Monsieur, the poor have not need of much to sustain them — they ask only for the crumbs that fall from the rich man's table. But if they are refused the crumbs they die of hunger. Nor do I, either, need much affection from those I love. I should not know what to do with a friendship entire and complete — I am not used to it. But you showed me of yore a little interest, when I was your pupil in Brussels, and I hold on to the maintenance of that little interest — I hold on to it as I would hold on to life.
3. Elizabeth Barrett Browning To Robert Browning
The love story between Elizabeth Barrett Browning and her husband, the famous poet Robert Browning, is both seriously sweet and profoundly tragic. Elizabeth and Robert wed in secret; Elizabeth was then disowned by her strict religious family, which forced the couple to live in exile in Italy until Elizabeth's early death in 1861. But the couple adored each other, and their many love letters and poems —including an entire volume of Elizabeth's poetry, Sonnets From The Portuguese, which was supposedly written for Robert — are lasting testimony to their devotion.
4. Juliette Drouet To Victor Hugo
In the mid-1800s, Drouet was an actress and courtesan, and regarded as one of the most beautiful women in Paris. When she met writer Victor Hugo, however, she left her career on the stage (and elsewhere) and devoted her life to being his mistress, following him during his exile to the Channel Islands and writing him over 20,000 love letters, like this 1835 letter excerpted below — often leaving them in the hollow of a chestnut tree for Hugo to find.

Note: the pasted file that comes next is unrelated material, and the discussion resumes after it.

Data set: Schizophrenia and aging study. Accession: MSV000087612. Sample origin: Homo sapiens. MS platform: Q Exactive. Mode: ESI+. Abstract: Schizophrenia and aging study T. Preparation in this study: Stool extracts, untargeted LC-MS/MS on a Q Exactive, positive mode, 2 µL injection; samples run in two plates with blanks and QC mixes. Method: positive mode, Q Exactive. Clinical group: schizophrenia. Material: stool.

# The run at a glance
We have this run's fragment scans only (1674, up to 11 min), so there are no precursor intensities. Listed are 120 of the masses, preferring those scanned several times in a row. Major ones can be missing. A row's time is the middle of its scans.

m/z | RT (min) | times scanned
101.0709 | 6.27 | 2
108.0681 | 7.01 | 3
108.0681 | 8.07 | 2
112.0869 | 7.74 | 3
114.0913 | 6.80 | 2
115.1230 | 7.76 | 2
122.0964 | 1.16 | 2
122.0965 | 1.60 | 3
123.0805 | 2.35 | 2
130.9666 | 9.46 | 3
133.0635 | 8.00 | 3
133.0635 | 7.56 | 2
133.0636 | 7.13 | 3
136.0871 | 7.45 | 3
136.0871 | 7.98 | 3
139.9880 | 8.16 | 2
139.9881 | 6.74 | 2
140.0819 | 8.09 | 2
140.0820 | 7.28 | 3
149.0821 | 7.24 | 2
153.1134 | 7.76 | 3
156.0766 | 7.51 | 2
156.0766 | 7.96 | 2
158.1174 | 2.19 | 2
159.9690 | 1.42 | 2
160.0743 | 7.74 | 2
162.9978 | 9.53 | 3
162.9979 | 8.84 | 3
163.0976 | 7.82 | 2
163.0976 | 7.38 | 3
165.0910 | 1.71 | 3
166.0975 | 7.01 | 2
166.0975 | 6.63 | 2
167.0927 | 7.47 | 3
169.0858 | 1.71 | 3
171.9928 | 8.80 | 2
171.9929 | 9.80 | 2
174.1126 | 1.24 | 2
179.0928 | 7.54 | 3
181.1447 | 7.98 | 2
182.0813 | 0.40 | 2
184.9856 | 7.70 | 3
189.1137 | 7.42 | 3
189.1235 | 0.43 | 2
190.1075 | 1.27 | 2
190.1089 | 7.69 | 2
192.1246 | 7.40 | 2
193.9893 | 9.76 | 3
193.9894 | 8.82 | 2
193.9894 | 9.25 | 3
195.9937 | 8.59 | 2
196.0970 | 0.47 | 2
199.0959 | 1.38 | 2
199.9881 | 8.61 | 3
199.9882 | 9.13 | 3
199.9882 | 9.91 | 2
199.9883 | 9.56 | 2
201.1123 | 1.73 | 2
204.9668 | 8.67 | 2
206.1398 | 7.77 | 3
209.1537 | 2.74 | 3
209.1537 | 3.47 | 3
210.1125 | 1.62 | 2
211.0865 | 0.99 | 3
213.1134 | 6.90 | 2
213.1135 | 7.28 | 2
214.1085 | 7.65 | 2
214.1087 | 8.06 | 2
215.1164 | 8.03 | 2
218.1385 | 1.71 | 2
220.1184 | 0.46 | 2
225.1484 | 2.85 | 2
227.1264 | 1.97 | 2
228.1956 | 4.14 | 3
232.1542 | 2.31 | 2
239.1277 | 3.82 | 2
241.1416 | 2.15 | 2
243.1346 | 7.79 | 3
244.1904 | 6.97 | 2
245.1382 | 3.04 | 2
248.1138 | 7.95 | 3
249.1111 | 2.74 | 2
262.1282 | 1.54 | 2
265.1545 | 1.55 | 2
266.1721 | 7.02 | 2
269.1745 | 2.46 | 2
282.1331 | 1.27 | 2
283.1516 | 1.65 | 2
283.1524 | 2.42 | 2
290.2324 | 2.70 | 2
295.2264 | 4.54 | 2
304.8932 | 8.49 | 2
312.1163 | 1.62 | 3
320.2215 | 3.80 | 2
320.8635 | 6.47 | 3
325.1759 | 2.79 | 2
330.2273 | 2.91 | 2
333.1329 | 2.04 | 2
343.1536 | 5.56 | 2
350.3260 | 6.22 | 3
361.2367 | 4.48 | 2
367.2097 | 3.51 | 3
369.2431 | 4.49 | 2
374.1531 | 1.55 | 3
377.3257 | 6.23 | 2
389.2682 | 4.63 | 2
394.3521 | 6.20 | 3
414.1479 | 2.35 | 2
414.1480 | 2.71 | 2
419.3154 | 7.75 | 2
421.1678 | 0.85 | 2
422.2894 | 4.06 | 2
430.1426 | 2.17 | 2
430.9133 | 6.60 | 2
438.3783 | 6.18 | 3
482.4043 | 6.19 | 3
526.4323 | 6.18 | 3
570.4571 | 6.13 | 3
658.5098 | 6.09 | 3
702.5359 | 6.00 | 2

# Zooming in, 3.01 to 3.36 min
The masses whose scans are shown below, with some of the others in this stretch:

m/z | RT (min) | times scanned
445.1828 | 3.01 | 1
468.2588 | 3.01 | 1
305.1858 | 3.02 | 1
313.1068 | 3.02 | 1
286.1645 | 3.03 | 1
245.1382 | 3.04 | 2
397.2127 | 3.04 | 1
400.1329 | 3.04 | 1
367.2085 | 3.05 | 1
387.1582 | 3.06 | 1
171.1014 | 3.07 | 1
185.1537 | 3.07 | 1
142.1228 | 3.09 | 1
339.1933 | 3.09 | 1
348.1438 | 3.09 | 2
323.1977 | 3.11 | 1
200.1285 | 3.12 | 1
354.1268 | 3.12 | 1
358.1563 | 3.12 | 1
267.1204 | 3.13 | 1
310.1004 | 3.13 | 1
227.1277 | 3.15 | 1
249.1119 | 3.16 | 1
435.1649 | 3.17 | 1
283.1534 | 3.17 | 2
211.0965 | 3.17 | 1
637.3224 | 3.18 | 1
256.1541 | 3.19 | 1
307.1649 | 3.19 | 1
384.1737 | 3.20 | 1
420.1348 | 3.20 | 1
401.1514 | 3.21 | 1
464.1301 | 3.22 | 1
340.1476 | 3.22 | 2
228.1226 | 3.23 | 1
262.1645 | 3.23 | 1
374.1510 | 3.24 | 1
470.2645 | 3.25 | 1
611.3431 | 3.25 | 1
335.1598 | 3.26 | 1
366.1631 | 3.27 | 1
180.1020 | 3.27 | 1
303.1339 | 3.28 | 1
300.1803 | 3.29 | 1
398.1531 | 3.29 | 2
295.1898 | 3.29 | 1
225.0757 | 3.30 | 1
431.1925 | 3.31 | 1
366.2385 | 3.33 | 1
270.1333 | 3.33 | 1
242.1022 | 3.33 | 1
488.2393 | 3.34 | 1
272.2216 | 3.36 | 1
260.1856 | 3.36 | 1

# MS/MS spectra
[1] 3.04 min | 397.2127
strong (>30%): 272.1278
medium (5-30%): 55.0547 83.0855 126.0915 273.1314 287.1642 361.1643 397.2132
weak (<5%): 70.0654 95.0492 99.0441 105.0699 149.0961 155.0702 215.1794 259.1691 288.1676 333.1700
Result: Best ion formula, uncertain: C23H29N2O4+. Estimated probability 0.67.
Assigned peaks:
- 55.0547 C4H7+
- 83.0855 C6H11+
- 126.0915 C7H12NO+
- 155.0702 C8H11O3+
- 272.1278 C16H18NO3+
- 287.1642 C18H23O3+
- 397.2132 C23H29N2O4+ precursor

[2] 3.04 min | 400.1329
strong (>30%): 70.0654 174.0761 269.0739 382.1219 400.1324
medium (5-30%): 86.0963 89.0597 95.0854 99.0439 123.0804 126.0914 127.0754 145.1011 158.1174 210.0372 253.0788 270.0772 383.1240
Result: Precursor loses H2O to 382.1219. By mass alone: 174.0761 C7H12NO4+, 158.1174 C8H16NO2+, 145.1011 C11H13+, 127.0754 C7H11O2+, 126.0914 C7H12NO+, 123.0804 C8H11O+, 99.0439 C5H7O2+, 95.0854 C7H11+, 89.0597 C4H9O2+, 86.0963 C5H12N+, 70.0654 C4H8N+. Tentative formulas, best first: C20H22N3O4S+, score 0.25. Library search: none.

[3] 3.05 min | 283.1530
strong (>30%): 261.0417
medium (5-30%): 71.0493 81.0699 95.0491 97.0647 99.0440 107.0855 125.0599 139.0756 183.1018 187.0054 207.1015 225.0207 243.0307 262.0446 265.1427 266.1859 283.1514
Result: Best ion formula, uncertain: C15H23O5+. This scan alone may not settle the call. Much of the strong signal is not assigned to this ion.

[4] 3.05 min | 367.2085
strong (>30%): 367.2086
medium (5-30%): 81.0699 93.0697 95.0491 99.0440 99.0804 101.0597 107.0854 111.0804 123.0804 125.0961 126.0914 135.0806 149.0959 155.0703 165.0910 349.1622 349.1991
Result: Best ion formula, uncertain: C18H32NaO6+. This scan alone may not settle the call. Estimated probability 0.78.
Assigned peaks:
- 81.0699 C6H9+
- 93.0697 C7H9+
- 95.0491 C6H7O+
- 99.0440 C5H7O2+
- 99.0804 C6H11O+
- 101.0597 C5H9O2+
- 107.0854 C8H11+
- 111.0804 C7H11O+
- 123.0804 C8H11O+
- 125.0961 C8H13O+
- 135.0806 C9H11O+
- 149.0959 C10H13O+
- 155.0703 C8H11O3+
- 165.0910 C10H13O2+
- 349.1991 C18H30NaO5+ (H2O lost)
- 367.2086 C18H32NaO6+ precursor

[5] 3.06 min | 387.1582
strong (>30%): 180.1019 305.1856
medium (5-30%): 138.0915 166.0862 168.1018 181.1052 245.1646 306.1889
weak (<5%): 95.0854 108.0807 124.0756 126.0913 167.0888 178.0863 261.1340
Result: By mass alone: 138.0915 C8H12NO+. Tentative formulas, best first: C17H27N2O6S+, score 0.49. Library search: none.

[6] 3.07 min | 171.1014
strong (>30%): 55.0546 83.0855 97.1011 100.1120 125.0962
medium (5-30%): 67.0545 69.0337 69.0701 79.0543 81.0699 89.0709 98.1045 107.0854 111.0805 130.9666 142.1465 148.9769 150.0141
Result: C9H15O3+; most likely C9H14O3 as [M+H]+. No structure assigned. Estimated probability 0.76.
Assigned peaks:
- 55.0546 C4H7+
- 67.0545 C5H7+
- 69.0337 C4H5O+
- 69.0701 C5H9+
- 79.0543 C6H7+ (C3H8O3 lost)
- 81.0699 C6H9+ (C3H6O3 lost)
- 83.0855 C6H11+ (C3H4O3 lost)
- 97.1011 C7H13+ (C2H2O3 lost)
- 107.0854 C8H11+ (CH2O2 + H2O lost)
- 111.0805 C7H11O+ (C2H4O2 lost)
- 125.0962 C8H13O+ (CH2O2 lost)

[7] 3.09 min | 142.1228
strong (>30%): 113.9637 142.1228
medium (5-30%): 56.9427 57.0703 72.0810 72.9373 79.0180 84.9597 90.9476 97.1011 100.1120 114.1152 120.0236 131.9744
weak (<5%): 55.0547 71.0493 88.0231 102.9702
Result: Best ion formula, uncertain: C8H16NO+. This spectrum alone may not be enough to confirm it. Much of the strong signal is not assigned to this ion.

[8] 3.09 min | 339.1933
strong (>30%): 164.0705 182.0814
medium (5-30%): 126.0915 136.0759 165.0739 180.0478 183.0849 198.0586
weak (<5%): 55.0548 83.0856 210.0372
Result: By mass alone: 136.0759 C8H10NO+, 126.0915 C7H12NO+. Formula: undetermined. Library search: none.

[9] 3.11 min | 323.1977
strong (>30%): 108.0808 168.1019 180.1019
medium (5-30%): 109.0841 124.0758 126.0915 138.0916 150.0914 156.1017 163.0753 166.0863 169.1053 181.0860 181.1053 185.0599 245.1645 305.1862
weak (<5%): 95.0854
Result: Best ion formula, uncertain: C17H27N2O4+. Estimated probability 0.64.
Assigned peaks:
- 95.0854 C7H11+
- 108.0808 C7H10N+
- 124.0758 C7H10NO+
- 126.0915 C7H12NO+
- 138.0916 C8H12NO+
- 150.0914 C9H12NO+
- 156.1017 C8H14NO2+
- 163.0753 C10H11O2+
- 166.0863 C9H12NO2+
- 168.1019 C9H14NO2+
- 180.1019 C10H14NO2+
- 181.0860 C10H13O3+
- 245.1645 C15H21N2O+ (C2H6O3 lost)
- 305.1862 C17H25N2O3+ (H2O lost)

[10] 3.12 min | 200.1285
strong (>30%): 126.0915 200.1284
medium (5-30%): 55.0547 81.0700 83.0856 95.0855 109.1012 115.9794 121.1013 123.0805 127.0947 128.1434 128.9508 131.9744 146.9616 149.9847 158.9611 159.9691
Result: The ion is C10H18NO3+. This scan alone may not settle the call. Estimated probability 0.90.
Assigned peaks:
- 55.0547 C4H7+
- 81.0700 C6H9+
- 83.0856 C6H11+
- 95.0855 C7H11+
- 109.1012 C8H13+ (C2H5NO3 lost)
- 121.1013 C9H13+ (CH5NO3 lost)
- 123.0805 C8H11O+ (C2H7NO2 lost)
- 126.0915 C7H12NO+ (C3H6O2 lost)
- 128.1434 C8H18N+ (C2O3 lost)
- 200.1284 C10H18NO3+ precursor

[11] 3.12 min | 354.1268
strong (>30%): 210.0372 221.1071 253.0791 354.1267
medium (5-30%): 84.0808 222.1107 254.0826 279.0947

If only I were a clever woman, I could describe to you my gorgeous bird, how you unite in yourself the beauties of form, plumage, and song!
I would tell you that you are the greatest marvel of all ages, and I should only be speaking the simple truth. But to put all this into suitable words, my superb one, I should require a voice far more harmonious than that which is bestowed upon my species — for I am the humble owl that you mocked at only lately, therefore, it cannot be.
You are not only the solar spectrum with the seven luminous colors, but the sun himself, that illumines, warms, and revivifies! This is what you are, and I am the lowly woman that adores you.
5. Héloïse d'Argenteuil To Peter Abélard
This was the scandalous love affair of the Middle Ages. Heloise was a young and brilliant noblewoman in 10th century France who fell madly in love with her teacher, the famous scholar and philosopher Peter Abelard. The couple embarked on an affair, secretly married and had a child (called Astrolabe, hilariously enough). But the pair were eventually discovered — Abelard placed Heloise in a convent for her own safety, where she lived as a nun for the remainder of her life, but her family caught up to Peter...and castrated him.
6. Katherine Mansfield To John Middleton Murry